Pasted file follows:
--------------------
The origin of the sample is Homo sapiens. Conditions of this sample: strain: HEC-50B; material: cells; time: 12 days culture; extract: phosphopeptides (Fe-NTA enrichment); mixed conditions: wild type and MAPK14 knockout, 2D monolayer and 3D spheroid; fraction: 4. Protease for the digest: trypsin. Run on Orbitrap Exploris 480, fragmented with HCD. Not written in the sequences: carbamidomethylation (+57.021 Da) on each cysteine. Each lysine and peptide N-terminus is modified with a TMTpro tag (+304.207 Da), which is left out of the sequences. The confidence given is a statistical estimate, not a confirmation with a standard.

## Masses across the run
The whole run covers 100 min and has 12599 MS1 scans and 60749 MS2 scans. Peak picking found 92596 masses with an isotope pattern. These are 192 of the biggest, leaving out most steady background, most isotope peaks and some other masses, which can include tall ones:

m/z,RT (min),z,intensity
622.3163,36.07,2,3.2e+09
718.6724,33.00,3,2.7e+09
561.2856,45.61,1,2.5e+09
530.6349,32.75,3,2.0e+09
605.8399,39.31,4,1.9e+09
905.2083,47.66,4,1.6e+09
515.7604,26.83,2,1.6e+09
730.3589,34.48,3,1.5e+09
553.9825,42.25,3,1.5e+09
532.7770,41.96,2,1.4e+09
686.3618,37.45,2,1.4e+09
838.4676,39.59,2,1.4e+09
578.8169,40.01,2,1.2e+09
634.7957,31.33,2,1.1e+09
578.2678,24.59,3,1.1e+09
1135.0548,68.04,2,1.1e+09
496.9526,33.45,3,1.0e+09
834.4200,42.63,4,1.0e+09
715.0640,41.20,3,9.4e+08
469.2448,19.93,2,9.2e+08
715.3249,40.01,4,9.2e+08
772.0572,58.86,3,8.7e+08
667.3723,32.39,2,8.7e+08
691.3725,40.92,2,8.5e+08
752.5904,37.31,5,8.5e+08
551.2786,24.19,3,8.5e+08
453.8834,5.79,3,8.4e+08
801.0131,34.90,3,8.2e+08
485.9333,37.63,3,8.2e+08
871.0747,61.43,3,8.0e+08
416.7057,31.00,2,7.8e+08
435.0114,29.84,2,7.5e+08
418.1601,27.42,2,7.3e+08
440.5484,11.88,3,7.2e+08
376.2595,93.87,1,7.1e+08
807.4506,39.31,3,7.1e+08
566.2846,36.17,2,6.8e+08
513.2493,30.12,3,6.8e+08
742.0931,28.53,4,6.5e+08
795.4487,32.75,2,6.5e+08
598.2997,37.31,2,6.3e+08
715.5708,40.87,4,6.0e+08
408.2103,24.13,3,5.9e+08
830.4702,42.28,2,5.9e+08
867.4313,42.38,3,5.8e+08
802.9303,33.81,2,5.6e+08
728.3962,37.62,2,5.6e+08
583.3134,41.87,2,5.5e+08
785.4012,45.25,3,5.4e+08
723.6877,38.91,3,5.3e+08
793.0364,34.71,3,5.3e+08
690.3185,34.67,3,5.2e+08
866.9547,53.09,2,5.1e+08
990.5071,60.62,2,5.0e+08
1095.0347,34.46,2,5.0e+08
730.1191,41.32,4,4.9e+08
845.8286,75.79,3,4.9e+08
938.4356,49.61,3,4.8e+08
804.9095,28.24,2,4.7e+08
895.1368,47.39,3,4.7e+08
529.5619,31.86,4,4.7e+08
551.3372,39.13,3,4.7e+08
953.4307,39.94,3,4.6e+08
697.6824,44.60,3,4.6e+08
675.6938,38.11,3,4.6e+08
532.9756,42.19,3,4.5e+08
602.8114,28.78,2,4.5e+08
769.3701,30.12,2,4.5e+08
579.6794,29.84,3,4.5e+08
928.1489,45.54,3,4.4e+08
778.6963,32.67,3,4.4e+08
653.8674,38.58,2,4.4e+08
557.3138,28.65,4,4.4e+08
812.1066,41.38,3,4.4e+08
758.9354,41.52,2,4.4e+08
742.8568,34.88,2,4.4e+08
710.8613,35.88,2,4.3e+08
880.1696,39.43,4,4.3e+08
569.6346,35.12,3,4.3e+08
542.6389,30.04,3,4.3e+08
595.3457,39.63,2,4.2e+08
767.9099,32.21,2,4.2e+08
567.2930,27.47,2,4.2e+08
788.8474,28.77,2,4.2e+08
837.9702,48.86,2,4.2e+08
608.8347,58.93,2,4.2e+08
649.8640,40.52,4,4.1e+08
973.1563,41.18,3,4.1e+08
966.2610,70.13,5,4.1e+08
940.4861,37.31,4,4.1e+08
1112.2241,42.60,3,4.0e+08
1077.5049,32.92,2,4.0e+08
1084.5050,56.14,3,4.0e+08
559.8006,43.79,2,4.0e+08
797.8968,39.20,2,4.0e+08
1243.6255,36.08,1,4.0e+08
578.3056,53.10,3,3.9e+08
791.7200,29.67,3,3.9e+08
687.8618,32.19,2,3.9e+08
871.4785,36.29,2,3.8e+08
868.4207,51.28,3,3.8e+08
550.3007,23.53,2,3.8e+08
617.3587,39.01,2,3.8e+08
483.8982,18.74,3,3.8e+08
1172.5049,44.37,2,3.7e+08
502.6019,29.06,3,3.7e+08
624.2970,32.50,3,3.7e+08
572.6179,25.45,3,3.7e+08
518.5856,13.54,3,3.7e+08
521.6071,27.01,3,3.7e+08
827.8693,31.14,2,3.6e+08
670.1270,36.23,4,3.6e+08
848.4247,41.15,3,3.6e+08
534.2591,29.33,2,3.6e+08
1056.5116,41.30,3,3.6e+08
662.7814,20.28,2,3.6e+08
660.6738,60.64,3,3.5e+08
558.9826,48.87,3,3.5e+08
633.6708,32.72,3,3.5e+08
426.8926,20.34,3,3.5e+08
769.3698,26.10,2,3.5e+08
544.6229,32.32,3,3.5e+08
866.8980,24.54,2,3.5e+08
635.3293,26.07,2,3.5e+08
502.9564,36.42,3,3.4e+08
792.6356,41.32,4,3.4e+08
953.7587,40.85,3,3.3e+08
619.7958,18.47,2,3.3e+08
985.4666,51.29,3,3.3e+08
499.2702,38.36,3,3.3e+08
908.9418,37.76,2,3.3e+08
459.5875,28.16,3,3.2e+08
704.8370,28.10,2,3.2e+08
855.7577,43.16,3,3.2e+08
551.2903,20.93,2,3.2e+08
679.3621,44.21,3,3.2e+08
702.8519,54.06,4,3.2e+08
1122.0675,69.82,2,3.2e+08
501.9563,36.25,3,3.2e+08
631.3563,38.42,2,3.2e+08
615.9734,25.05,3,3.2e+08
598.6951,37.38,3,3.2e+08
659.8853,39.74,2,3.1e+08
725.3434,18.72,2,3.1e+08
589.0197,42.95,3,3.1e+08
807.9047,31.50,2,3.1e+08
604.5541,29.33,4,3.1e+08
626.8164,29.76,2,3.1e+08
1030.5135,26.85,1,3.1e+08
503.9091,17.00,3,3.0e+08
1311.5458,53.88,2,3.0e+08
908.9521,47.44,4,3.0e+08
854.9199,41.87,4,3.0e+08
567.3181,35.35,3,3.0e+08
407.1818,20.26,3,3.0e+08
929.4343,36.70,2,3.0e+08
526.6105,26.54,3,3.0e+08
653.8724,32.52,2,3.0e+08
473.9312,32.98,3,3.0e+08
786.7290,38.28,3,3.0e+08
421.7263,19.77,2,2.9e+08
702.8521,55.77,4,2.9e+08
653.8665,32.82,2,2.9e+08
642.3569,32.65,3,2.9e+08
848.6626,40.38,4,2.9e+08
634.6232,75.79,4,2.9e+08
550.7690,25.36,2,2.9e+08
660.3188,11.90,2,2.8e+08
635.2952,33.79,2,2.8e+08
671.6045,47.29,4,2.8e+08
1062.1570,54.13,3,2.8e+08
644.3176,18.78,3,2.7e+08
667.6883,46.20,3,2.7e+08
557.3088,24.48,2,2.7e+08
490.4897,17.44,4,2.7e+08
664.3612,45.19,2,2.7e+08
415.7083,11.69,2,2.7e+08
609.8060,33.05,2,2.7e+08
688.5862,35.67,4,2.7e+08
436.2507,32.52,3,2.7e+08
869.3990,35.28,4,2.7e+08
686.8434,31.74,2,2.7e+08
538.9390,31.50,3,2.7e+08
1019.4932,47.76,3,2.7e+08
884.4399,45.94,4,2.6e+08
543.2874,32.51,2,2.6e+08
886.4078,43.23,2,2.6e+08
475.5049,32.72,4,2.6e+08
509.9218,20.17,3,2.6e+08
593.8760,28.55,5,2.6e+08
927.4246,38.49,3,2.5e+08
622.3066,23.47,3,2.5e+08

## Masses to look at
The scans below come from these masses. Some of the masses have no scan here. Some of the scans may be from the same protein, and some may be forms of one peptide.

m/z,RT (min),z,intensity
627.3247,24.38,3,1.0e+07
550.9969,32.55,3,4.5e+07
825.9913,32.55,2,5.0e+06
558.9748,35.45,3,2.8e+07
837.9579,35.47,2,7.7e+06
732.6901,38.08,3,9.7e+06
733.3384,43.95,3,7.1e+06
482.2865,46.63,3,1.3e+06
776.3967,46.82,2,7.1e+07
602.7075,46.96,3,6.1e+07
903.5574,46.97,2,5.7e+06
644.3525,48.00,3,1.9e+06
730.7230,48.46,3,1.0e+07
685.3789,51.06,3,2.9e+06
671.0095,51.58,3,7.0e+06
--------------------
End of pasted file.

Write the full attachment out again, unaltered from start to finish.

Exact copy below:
The origin of the sample is Homo sapiens. Conditions of this sample: strain: HEC-50B; material: cells; time: 12 days culture; extract: phosphopeptides (Fe-NTA enrichment); mixed conditions: wild type and MAPK14 knockout, 2D monolayer and 3D spheroid; fraction: 4. Protease for the digest: trypsin. Run on Orbitrap Exploris 480, fragmented with HCD. Not written in the sequences: carbamidomethylation (+57.021 Da) on each cysteine. Each lysine and peptide N-terminus is modified with a TMTpro tag (+304.207 Da), which is left out of the sequences. The confidence given is a statistical estimate, not a confirmation with a standard.

## Masses across the run
The whole run covers 100 min and has 12599 MS1 scans and 60749 MS2 scans. Peak picking found 92596 masses with an isotope pattern. These are 192 of the biggest, leaving out most steady background, most isotope peaks and some other masses, which can include tall ones:

m/z,RT (min),z,intensity
622.3163,36.07,2,3.2e+09
718.6724,33.00,3,2.7e+09
561.2856,45.61,1,2.5e+09
530.6349,32.75,3,2.0e+09
605.8399,39.31,4,1.9e+09
905.2083,47.66,4,1.6e+09
515.7604,26.83,2,1.6e+09
730.3589,34.48,3,1.5e+09
553.9825,42.25,3,1.5e+09
532.7770,41.96,2,1.4e+09
686.3618,37.45,2,1.4e+09
838.4676,39.59,2,1.4e+09
578.8169,40.01,2,1.2e+09
634.7957,31.33,2,1.1e+09
578.2678,24.59,3,1.1e+09
1135.0548,68.04,2,1.1e+09
496.9526,33.45,3,1.0e+09
834.4200,42.63,4,1.0e+09
715.0640,41.20,3,9.4e+08
469.2448,19.93,2,9.2e+08
715.3249,40.01,4,9.2e+08
772.0572,58.86,3,8.7e+08
667.3723,32.39,2,8.7e+08
691.3725,40.92,2,8.5e+08
752.5904,37.31,5,8.5e+08
551.2786,24.19,3,8.5e+08
453.8834,5.79,3,8.4e+08
801.0131,34.90,3,8.2e+08
485.9333,37.63,3,8.2e+08
871.0747,61.43,3,8.0e+08
416.7057,31.00,2,7.8e+08
435.0114,29.84,2,7.5e+08
418.1601,27.42,2,7.3e+08
440.5484,11.88,3,7.2e+08
376.2595,93.87,1,7.1e+08
807.4506,39.31,3,7.1e+08
566.2846,36.17,2,6.8e+08
513.2493,30.12,3,6.8e+08
742.0931,28.53,4,6.5e+08
795.4487,32.75,2,6.5e+08
598.2997,37.31,2,6.3e+08
715.5708,40.87,4,6.0e+08
408.2103,24.13,3,5.9e+08
830.4702,42.28,2,5.9e+08
867.4313,42.38,3,5.8e+08
802.9303,33.81,2,5.6e+08
728.3962,37.62,2,5.6e+08
583.3134,41.87,2,5.5e+08
785.4012,45.25,3,5.4e+08
723.6877,38.91,3,5.3e+08
793.0364,34.71,3,5.3e+08
690.3185,34.67,3,5.2e+08
866.9547,53.09,2,5.1e+08
990.5071,60.62,2,5.0e+08
1095.0347,34.46,2,5.0e+08
730.1191,41.32,4,4.9e+08
845.8286,75.79,3,4.9e+08
938.4356,49.61,3,4.8e+08
804.9095,28.24,2,4.7e+08
895.1368,47.39,3,4.7e+08
529.5619,31.86,4,4.7e+08
551.3372,39.13,3,4.7e+08
953.4307,39.94,3,4.6e+08
697.6824,44.60,3,4.6e+08
675.6938,38.11,3,4.6e+08
532.9756,42.19,3,4.5e+08
602.8114,28.78,2,4.5e+08
769.3701,30.12,2,4.5e+08
579.6794,29.84,3,4.5e+08
928.1489,45.54,3,4.4e+08
778.6963,32.67,3,4.4e+08
653.8674,38.58,2,4.4e+08
557.3138,28.65,4,4.4e+08
812.1066,41.38,3,4.4e+08
758.9354,41.52,2,4.4e+08
742.8568,34.88,2,4.4e+08
710.8613,35.88,2,4.3e+08
880.1696,39.43,4,4.3e+08
569.6346,35.12,3,4.3e+08
542.6389,30.04,3,4.3e+08
595.3457,39.63,2,4.2e+08
767.9099,32.21,2,4.2e+08
567.2930,27.47,2,4.2e+08
788.8474,28.77,2,4.2e+08
837.9702,48.86,2,4.2e+08
608.8347,58.93,2,4.2e+08
649.8640,40.52,4,4.1e+08
973.1563,41.18,3,4.1e+08
966.2610,70.13,5,4.1e+08
940.4861,37.31,4,4.1e+08
1112.2241,42.60,3,4.0e+08
1077.5049,32.92,2,4.0e+08
1084.5050,56.14,3,4.0e+08
559.8006,43.79,2,4.0e+08
797.8968,39.20,2,4.0e+08
1243.6255,36.08,1,4.0e+08
578.3056,53.10,3,3.9e+08
791.7200,29.67,3,3.9e+08
687.8618,32.19,2,3.9e+08
871.4785,36.29,2,3.8e+08
868.4207,51.28,3,3.8e+08
550.3007,23.53,2,3.8e+08
617.3587,39.01,2,3.8e+08
483.8982,18.74,3,3.8e+08
1172.5049,44.37,2,3.7e+08
502.6019,29.06,3,3.7e+08
624.2970,32.50,3,3.7e+08
572.6179,25.45,3,3.7e+08
518.5856,13.54,3,3.7e+08
521.6071,27.01,3,3.7e+08
827.8693,31.14,2,3.6e+08
670.1270,36.23,4,3.6e+08
848.4247,41.15,3,3.6e+08
534.2591,29.33,2,3.6e+08
1056.5116,41.30,3,3.6e+08
662.7814,20.28,2,3.6e+08
660.6738,60.64,3,3.5e+08
558.9826,48.87,3,3.5e+08
633.6708,32.72,3,3.5e+08
426.8926,20.34,3,3.5e+08
769.3698,26.10,2,3.5e+08
544.6229,32.32,3,3.5e+08
866.8980,24.54,2,3.5e+08
635.3293,26.07,2,3.5e+08
502.9564,36.42,3,3.4e+08
792.6356,41.32,4,3.4e+08
953.7587,40.85,3,3.3e+08
619.7958,18.47,2,3.3e+08
985.4666,51.29,3,3.3e+08
499.2702,38.36,3,3.3e+08
908.9418,37.76,2,3.3e+08
459.5875,28.16,3,3.2e+08
704.8370,28.10,2,3.2e+08
855.7577,43.16,3,3.2e+08
551.2903,20.93,2,3.2e+08
679.3621,44.21,3,3.2e+08
702.8519,54.06,4,3.2e+08
1122.0675,69.82,2,3.2e+08
501.9563,36.25,3,3.2e+08
631.3563,38.42,2,3.2e+08
615.9734,25.05,3,3.2e+08
598.6951,37.38,3,3.2e+08
659.8853,39.74,2,3.1e+08
725.3434,18.72,2,3.1e+08
589.0197,42.95,3,3.1e+08
807.9047,31.50,2,3.1e+08
604.5541,29.33,4,3.1e+08
626.8164,29.76,2,3.1e+08
1030.5135,26.85,1,3.1e+08
503.9091,17.00,3,3.0e+08
1311.5458,53.88,2,3.0e+08
908.9521,47.44,4,3.0e+08
854.9199,41.87,4,3.0e+08
567.3181,35.35,3,3.0e+08
407.1818,20.26,3,3.0e+08
929.4343,36.70,2,3.0e+08
526.6105,26.54,3,3.0e+08
653.8724,32.52,2,3.0e+08
473.9312,32.98,3,3.0e+08
786.7290,38.28,3,3.0e+08
421.7263,19.77,2,2.9e+08
702.8521,55.77,4,2.9e+08
653.8665,32.82,2,2.9e+08
642.3569,32.65,3,2.9e+08
848.6626,40.38,4,2.9e+08
634.6232,75.79,4,2.9e+08
550.7690,25.36,2,2.9e+08
660.3188,11.90,2,2.8e+08
635.2952,33.79,2,2.8e+08
671.6045,47.29,4,2.8e+08
1062.1570,54.13,3,2.8e+08
644.3176,18.78,3,2.7e+08
667.6883,46.20,3,2.7e+08
557.3088,24.48,2,2.7e+08
490.4897,17.44,4,2.7e+08
664.3612,45.19,2,2.7e+08
415.7083,11.69,2,2.7e+08
609.8060,33.05,2,2.7e+08
688.5862,35.67,4,2.7e+08
436.2507,32.52,3,2.7e+08
869.3990,35.28,4,2.7e+08
686.8434,31.74,2,2.7e+08
538.9390,31.50,3,2.7e+08
1019.4932,47.76,3,2.7e+08
884.4399,45.94,4,2.6e+08
543.2874,32.51,2,2.6e+08
886.4078,43.23,2,2.6e+08
475.5049,32.72,4,2.6e+08
509.9218,20.17,3,2.6e+08
593.8760,28.55,5,2.6e+08
927.4246,38.49,3,2.5e+08
622.3066,23.47,3,2.5e+08

## Masses to look at
The scans below come from these masses. Some of the masses have no scan here. Some of the scans may be from the same protein, and some may be forms of one peptide.

m/z,RT (min),z,intensity
627.3247,24.38,3,1.0e+07
550.9969,32.55,3,4.5e+07
825.9913,32.55,2,5.0e+06
558.9748,35.45,3,2.8e+07
837.9579,35.47,2,7.7e+06
732.6901,38.08,3,9.7e+06
733.3384,43.95,3,7.1e+06
482.2865,46.63,3,1.3e+06
776.3967,46.82,2,7.1e+07
602.7075,46.96,3,6.1e+07
903.5574,46.97,2,5.7e+06
644.3525,48.00,3,1.9e+06
730.7230,48.46,3,1.0e+07
685.3789,51.06,3,2.9e+06
671.0095,51.58,3,7.0e+06